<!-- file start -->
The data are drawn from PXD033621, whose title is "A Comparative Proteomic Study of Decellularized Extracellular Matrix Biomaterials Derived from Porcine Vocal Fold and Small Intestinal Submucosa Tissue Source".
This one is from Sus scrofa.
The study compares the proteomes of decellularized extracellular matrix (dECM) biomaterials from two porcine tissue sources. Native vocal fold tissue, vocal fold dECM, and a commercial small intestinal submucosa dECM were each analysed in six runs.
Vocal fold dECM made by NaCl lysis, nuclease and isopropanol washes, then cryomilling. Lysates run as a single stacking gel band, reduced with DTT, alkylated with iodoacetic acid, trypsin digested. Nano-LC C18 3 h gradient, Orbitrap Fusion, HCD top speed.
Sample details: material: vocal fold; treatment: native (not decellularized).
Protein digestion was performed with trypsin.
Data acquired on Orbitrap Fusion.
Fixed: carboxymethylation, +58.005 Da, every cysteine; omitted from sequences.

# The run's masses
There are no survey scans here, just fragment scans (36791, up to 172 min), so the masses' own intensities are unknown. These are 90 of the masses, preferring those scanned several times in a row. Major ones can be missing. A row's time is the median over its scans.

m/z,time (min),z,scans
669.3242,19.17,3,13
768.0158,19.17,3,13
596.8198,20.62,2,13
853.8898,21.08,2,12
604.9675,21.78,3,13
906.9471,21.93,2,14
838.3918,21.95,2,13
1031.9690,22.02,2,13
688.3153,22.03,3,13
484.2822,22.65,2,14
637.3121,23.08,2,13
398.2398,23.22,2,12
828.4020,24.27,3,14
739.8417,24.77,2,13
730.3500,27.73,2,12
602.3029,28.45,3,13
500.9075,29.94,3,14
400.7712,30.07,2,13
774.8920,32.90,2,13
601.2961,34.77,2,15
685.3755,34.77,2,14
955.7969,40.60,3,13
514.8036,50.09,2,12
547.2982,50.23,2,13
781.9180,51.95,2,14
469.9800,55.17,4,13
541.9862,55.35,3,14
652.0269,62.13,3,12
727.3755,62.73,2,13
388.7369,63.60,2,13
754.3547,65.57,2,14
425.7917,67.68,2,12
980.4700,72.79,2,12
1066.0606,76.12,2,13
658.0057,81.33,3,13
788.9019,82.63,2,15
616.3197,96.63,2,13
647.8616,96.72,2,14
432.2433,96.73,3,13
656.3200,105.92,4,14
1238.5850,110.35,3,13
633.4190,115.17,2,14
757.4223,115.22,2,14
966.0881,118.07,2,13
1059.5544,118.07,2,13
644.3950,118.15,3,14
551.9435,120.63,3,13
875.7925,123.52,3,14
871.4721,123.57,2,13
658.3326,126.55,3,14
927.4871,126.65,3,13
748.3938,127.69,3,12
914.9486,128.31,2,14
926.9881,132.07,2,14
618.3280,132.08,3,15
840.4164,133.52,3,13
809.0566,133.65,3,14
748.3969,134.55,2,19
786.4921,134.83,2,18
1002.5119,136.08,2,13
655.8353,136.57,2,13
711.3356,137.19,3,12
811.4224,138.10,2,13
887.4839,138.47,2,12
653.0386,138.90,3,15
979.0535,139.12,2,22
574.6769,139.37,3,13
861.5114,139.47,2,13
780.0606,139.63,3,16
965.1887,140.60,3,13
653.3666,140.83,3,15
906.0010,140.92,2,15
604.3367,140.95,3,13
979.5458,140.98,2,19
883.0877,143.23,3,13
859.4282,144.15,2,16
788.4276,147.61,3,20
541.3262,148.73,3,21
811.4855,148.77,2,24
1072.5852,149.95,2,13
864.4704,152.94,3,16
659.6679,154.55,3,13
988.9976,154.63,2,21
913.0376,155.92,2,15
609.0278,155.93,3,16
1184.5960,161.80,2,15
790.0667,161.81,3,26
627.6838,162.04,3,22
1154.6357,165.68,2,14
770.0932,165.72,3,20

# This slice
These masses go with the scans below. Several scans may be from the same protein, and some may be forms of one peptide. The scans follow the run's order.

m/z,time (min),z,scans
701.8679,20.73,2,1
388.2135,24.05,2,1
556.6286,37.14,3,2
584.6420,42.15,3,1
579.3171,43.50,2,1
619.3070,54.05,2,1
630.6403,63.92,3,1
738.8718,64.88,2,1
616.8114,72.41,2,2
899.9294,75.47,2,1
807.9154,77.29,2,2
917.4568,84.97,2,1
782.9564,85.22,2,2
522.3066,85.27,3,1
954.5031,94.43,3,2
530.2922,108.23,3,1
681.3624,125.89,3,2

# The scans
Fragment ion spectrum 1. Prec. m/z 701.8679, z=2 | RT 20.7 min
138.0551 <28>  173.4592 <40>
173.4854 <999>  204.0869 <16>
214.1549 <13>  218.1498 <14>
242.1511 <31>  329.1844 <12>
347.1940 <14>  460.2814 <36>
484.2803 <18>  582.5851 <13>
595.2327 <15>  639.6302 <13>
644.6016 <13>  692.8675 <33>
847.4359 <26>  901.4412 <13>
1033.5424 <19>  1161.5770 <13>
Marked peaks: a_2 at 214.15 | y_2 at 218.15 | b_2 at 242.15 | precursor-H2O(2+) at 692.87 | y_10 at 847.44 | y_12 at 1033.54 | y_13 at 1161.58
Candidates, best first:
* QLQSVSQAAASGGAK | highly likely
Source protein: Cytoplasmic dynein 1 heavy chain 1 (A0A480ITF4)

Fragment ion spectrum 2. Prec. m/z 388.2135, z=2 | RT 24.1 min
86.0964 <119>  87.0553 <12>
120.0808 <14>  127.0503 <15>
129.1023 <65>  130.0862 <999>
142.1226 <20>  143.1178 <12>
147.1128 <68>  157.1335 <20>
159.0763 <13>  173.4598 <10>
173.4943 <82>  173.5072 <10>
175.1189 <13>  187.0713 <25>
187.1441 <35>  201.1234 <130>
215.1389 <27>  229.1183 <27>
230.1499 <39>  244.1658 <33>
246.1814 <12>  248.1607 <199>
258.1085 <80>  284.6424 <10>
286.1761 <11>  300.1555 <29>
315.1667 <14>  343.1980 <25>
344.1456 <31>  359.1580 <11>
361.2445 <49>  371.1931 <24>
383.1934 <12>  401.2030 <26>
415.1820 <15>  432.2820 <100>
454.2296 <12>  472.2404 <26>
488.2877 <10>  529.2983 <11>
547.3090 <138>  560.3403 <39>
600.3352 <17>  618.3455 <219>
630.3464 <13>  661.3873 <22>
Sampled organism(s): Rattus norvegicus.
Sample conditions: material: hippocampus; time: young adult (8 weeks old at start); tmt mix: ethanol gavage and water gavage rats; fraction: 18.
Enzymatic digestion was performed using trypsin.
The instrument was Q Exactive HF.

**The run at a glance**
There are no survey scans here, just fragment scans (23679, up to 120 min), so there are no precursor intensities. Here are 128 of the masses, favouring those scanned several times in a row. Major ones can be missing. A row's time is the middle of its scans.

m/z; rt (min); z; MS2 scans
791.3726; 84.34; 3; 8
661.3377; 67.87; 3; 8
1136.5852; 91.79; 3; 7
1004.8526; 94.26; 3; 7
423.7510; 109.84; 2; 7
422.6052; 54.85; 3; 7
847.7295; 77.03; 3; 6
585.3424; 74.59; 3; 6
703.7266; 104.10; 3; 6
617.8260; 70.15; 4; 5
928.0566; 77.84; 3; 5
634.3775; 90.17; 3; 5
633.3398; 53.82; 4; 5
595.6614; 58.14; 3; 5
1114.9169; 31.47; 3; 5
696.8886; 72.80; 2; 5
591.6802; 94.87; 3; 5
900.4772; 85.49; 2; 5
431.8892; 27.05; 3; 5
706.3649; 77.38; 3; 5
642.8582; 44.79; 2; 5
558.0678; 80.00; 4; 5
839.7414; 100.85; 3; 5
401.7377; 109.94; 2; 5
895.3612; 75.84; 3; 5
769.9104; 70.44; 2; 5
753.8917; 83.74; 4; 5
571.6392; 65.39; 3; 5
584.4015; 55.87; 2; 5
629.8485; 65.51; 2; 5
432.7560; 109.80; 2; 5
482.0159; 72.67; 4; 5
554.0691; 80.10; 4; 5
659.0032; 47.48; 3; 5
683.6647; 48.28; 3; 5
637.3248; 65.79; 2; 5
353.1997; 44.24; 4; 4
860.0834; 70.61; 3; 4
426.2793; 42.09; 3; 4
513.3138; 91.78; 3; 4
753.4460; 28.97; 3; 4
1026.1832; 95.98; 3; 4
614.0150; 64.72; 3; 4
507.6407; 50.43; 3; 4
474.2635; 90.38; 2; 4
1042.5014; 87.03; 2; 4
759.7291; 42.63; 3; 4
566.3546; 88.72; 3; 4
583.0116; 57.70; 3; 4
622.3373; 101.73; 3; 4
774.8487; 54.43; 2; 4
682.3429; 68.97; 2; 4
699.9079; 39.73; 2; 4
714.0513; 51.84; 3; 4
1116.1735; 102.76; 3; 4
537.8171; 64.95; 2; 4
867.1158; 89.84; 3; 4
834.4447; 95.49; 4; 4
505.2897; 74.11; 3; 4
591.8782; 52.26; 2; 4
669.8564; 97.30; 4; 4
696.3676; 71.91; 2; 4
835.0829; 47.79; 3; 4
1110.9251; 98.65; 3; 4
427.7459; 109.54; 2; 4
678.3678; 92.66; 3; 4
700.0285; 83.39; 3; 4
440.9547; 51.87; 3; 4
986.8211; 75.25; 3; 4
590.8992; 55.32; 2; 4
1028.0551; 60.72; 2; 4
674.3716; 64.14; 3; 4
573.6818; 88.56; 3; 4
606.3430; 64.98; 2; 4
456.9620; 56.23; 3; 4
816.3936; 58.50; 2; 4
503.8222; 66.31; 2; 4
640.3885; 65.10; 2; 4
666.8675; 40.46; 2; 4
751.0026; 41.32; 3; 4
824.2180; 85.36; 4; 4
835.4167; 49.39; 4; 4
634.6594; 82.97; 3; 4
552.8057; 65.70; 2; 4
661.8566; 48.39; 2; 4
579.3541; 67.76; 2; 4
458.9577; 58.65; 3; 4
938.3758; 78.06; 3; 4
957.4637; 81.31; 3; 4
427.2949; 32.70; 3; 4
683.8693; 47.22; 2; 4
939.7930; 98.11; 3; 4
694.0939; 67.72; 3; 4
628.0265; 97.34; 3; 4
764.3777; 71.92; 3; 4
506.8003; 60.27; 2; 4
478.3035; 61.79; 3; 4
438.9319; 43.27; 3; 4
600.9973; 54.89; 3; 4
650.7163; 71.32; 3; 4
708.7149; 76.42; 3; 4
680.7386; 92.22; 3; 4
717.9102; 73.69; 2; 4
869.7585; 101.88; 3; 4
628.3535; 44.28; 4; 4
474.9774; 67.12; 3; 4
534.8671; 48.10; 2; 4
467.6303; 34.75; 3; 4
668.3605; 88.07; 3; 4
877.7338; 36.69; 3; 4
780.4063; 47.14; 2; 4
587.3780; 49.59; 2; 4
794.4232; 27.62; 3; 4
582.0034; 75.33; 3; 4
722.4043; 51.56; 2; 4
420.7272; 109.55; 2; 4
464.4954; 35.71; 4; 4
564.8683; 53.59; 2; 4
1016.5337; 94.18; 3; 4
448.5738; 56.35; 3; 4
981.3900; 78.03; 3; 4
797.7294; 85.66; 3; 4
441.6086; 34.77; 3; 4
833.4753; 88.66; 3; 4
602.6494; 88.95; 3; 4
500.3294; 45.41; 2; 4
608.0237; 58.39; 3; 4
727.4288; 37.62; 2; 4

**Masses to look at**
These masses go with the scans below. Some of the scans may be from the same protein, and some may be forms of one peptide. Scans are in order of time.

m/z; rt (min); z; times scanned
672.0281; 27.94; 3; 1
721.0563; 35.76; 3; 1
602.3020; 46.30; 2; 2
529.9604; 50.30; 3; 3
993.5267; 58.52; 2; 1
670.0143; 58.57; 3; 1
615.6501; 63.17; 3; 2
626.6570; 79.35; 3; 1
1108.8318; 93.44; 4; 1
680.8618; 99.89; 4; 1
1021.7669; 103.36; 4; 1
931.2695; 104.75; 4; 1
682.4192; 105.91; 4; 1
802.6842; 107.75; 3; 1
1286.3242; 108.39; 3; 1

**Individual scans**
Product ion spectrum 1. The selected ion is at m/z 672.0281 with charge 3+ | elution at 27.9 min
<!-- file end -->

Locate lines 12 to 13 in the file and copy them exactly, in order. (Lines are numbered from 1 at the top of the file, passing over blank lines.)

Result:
669.3242,19.17,3,13
768.0158,19.17,3,13